Category Archives: Original stories by Kate

Sleds and Santa

I am sitting here and it’s Christmas Eve remembering the wonderful Christmases I had when I was growing up. Christmas always centered around the Christ child. There was church and nativities and carols sung and candles glowing.  Packages under the tree.  Trips to the department store to see Santa.  How I wish I could relive those years again. They were the best of times.  I heard that some people don’t even think of Christmas as a Christian holiday anymore.  I don’t know what they think it is or what the word Christmas means to them, but for me, it always is about Jesus.    Years ago I wrote a story about Christmas and I will share it with you now.   It’s as true as I can remember it.  Most of it really happened and some may or may not, but that is for you to decide.

Sleds and Santa Claus

A heavy blanket of snow covered Daddy’s Indiana farm.  Katie looked out the kitchen door and saw drifts of snow on the sidewalk and back porch.  Daddy came in the back door stamping his feet and  carrying an armload of wood to put in the big black iron stove that sat in the kitchen.  As Katie ate her breakfast of hot sweet tea and cinnamon toast, she felt warm and cozy.  Daddy sat at the head of the table and Mommy sat next to him.  They were discussing what needed to be done that day on the farm

Katie’s brother’s came down from the cold bedrooms upstairs.   The window in Katie’s room had had frost on the inside of it that morning and she had not wanted to leave her warm nest in her bed.

“Hey! Let’s go sledding this afternoon,” cried Andy. That sounded like a great idea to all the children, but first all the chores had to be done before play.  On a farm the livestock comes first and all the animals must be fed and watered before anything else.  The eggs must be gathered before they froze in their nests.  That was Katie’s job.  Soon they were all bundled up   to go outdoors to do their chores.

The cold wind whipped Katie’s face as she walked to the chicken house.  Inside it was warm and the chickens began to cluck.  Sometimes Katie would have to reach underneath a setting hen to take her eggs. The hen would not like this, but it had to be done.  Eggs were never left to be hatched in the henhouse.  Mommy used many of them in her baking each week ad the ones she didn’t use were carefully washed and crated and taken to the grocery store to be sold to the grocer for him to sell.   Mommy’s chicken eggs were especially good. They were fresh and the yolks were almost orange.  That was because the chickens were allowed to scratch and peck outdoors and to eat a lot of different things like juicy bugs and worms besides the ground corn Daddy fed them.  The grocer was always glad to get them.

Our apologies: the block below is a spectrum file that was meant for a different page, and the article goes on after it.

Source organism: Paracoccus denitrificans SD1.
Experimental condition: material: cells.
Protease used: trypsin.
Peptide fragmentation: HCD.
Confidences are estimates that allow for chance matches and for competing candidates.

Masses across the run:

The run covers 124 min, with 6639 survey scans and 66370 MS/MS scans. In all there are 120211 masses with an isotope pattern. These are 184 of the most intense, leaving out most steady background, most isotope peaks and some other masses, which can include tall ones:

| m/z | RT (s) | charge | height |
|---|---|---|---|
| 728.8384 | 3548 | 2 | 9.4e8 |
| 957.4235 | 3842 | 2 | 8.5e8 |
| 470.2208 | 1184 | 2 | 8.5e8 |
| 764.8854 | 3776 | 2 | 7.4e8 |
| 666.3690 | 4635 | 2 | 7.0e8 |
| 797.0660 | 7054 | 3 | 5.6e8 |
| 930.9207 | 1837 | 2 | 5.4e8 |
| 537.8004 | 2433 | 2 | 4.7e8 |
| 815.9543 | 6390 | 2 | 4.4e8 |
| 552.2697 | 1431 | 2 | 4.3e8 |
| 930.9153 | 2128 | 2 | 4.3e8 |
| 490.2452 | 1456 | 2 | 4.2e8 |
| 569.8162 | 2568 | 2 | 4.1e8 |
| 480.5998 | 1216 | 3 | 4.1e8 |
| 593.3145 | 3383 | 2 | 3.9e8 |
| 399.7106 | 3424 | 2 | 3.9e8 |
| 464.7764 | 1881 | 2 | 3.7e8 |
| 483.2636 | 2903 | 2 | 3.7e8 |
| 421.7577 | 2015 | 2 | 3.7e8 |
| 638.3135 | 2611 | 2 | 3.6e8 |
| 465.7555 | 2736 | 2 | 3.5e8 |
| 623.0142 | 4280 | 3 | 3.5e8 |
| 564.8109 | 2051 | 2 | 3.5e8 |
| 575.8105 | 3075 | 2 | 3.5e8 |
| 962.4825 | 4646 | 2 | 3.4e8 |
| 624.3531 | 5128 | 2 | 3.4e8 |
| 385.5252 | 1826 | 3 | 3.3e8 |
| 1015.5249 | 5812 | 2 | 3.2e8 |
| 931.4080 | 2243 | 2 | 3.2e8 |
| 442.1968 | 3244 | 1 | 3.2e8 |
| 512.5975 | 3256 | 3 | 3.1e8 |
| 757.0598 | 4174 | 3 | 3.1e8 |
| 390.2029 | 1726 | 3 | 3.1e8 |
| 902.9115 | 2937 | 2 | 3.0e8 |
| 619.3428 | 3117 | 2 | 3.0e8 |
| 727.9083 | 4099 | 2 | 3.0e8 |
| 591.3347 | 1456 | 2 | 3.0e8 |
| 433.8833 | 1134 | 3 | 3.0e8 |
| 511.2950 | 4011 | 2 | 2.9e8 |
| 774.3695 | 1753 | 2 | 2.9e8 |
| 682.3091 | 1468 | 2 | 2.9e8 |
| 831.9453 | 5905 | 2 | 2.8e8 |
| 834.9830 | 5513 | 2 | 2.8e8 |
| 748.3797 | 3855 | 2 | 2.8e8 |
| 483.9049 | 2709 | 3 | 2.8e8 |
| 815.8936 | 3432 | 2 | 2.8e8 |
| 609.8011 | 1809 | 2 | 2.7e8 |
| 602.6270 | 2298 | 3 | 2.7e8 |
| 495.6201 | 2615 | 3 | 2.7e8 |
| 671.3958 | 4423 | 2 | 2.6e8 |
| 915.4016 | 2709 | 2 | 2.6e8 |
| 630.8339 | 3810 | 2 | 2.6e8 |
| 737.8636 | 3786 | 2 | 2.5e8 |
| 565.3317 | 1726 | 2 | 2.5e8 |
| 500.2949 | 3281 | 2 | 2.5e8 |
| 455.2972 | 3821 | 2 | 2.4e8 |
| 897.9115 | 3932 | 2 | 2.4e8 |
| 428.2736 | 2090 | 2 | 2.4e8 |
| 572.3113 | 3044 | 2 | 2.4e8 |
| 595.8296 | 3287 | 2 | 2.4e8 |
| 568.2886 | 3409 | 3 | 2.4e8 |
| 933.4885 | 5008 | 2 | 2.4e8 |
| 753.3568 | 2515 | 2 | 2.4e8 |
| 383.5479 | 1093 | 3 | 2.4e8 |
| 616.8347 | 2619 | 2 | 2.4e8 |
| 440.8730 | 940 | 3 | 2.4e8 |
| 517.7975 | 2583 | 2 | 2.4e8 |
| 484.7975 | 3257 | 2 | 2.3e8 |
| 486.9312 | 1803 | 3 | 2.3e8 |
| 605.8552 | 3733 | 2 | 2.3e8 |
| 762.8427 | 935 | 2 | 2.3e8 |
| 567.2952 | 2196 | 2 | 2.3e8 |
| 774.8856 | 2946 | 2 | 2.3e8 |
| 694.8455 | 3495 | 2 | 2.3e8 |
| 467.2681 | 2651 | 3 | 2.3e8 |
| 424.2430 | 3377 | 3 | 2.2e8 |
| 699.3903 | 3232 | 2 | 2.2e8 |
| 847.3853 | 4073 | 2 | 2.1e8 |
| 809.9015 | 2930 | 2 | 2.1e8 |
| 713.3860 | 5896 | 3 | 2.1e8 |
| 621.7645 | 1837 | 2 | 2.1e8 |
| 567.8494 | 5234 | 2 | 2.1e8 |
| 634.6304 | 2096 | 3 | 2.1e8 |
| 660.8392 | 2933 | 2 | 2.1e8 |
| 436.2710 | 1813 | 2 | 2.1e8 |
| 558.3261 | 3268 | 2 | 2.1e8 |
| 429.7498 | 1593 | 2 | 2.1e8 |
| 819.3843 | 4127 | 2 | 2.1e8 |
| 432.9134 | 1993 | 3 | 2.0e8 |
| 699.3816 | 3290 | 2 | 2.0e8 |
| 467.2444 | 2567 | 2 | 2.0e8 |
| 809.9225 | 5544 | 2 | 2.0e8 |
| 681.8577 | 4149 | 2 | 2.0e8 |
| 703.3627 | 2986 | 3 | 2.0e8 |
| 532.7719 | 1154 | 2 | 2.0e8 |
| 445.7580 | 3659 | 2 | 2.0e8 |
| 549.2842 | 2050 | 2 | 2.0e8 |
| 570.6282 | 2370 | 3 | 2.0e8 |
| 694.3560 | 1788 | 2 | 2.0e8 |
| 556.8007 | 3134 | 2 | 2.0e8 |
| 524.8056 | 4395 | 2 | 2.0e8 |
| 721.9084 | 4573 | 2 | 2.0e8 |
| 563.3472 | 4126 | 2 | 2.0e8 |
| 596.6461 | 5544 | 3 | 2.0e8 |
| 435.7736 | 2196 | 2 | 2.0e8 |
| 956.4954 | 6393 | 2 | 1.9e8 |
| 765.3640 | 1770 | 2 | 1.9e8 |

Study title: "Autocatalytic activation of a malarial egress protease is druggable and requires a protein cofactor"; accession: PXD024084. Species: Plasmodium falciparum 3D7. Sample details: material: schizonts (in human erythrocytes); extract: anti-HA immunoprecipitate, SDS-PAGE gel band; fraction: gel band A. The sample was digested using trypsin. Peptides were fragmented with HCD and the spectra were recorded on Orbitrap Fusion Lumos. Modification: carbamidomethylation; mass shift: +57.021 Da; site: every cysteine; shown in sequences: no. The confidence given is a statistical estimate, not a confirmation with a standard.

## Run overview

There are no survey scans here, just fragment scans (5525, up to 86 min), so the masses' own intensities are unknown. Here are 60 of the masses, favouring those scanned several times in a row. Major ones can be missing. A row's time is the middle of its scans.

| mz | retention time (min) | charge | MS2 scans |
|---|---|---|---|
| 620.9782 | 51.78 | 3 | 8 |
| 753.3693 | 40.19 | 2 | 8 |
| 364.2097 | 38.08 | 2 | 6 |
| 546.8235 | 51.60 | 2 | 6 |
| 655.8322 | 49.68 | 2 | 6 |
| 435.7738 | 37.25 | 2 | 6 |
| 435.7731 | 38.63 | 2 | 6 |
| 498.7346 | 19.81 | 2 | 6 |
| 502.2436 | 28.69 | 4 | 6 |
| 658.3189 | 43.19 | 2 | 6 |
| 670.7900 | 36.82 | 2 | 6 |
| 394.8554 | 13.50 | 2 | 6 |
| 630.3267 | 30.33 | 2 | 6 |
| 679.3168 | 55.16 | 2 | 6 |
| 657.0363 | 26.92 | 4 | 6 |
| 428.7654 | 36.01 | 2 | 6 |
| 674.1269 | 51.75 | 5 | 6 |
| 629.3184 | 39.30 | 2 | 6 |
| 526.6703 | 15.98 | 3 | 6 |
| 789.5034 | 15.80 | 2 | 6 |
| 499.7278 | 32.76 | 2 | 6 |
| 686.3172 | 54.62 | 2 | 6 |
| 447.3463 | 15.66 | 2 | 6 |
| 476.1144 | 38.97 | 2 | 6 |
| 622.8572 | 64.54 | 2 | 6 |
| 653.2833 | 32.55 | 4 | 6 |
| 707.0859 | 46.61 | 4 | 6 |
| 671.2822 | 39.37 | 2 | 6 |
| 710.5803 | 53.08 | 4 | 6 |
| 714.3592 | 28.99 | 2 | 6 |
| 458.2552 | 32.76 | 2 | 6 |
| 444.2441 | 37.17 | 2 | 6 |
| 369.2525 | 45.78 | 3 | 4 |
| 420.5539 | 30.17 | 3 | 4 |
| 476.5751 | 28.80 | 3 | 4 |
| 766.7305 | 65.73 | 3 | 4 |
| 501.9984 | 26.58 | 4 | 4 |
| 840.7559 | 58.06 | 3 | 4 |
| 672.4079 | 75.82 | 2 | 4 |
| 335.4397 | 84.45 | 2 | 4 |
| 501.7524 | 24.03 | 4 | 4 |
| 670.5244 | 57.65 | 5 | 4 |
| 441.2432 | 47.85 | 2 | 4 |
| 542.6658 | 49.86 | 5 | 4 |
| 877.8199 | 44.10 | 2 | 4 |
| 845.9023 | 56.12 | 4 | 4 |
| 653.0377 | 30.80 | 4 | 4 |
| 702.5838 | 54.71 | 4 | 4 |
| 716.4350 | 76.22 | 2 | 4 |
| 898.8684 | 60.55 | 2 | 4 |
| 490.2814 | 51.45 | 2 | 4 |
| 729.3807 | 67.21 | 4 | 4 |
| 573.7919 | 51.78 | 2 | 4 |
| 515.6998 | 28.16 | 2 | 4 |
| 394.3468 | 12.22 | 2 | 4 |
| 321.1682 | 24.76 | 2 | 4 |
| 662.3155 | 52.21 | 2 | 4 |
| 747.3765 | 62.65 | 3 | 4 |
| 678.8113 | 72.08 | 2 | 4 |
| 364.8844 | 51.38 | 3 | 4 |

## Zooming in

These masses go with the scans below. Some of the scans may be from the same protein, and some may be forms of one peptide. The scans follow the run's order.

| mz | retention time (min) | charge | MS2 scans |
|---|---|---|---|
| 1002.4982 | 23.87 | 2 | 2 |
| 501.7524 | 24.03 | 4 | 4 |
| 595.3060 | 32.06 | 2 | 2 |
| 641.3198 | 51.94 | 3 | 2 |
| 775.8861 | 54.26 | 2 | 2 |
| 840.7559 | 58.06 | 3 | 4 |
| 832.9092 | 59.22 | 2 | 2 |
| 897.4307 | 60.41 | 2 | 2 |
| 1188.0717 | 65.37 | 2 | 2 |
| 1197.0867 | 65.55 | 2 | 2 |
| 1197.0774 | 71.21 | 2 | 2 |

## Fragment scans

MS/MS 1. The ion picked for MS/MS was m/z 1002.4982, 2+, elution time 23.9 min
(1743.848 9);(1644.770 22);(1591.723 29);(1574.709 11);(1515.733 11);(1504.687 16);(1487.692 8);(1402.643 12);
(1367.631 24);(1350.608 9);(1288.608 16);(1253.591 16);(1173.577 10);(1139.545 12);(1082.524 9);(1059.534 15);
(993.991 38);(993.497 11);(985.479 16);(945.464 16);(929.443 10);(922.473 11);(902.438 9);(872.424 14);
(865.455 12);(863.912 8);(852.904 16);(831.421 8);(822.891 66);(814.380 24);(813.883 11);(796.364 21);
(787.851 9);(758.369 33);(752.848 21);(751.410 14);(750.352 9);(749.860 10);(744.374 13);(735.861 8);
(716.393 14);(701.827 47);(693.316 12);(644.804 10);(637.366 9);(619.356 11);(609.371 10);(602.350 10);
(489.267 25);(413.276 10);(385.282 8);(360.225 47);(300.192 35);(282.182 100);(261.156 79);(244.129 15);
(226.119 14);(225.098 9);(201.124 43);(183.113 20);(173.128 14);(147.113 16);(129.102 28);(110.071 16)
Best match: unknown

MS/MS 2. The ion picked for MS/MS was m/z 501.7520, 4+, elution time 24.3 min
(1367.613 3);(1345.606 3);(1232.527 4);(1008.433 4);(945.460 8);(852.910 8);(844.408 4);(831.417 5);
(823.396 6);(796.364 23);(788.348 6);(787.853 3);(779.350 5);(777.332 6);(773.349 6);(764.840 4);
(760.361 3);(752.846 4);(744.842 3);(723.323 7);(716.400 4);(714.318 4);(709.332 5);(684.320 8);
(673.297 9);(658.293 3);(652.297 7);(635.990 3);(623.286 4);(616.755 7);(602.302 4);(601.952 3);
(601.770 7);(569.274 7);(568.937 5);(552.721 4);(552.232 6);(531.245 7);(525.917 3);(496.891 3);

After a good hot midday meal, Katie and her brothers dressed in several layers of clothes and snow boots and went out to Daddy’s workshop where the sleds were kept. They walked down the road to a hill owned by a neighbor, Mr. Bond.  They climbed over the fence and trudged through the deep snow to the top of the hill.  The first few times sledding down was not very good because the paths had to be made through the snow.  After a few rides down the hill, it became slicker and slicker until you were absolutely flying!  At the bottom of the hill was a little grove of tree that you had to steer your sled through.  It was dangerous, but fun at the same time. Sometimes the neighbor boys, the Clevengers, would join in the fun. The boys would throw snowballs at one another as they slid down the hill.

All too soon for Katie it was time to go back home.  She was chilled to the bone but hadn’t noticed while she was sledding.  Back in the warm house Mommy made hot chocolate and Daddy made popcorn balls.  After all the exercise, it all tasted so good!

Sometime in the winter,  Daddy and Mommy would begin whispering to one another and hiding things from the children.  It was Christmas time, one of the best times of the year for a child.  Soon after Thanksgiving, the tree would be put up and decorated and Mommy would put up the red plastic wreaths with the red candles in the windows.   A plastic Santa riding a white reindeer and that lit up was one of Katie’s favorite Christmas decorations.  The nativity that Daddy had built was put in a place of honor where Katie would look at it every day.  It had a blue lightbulb that gave the holy family a heavenly glow.

Soon it was Christmas Eve and the children were all excited about Santa’s coming visit.  The boys wanted Davy Crockett coonskin  hats and Katie wanted a doll.  Her older sister, Joanne, wanted new clothes.   Katie wanted to stay up and see if Santa really was the one who brought the toys each Christmas.  She begged Mommy to allow her to stay up if her sister stayed up with her  “You may stay up, but you will be asleep before Santa gets here,”  Mommy told her.

That night Katie and Joanne each picked a chair to sleep in. With pillows and blankets, they settled in and  prepared to stay up and see old St. Nick bring their presents.  Everyone else went to bed and the house settled down into a deep, dark quiet.  Not a thing was stirring.  Katie was so excited.   She waited and waited until her eyelids became heavier and heavier.  All at once there was a soft glow in the room.  Katie rubbed her eyes because she could not believe what she was seeing. Right in front of her, so close she could have touched him was a short, round little man in a beautiful red woolen suit with the whitest fur trim. He was bent over putting something under the tree.  It was Santa!   Katie was afraid that she might get in trouble for being there, but suddenly, the little man turned and looked right at her with his kind eyes and said, “Go back to sleep, honey.”   The next thing Katie knew she was waking up in her own bed. It was Christmas morning!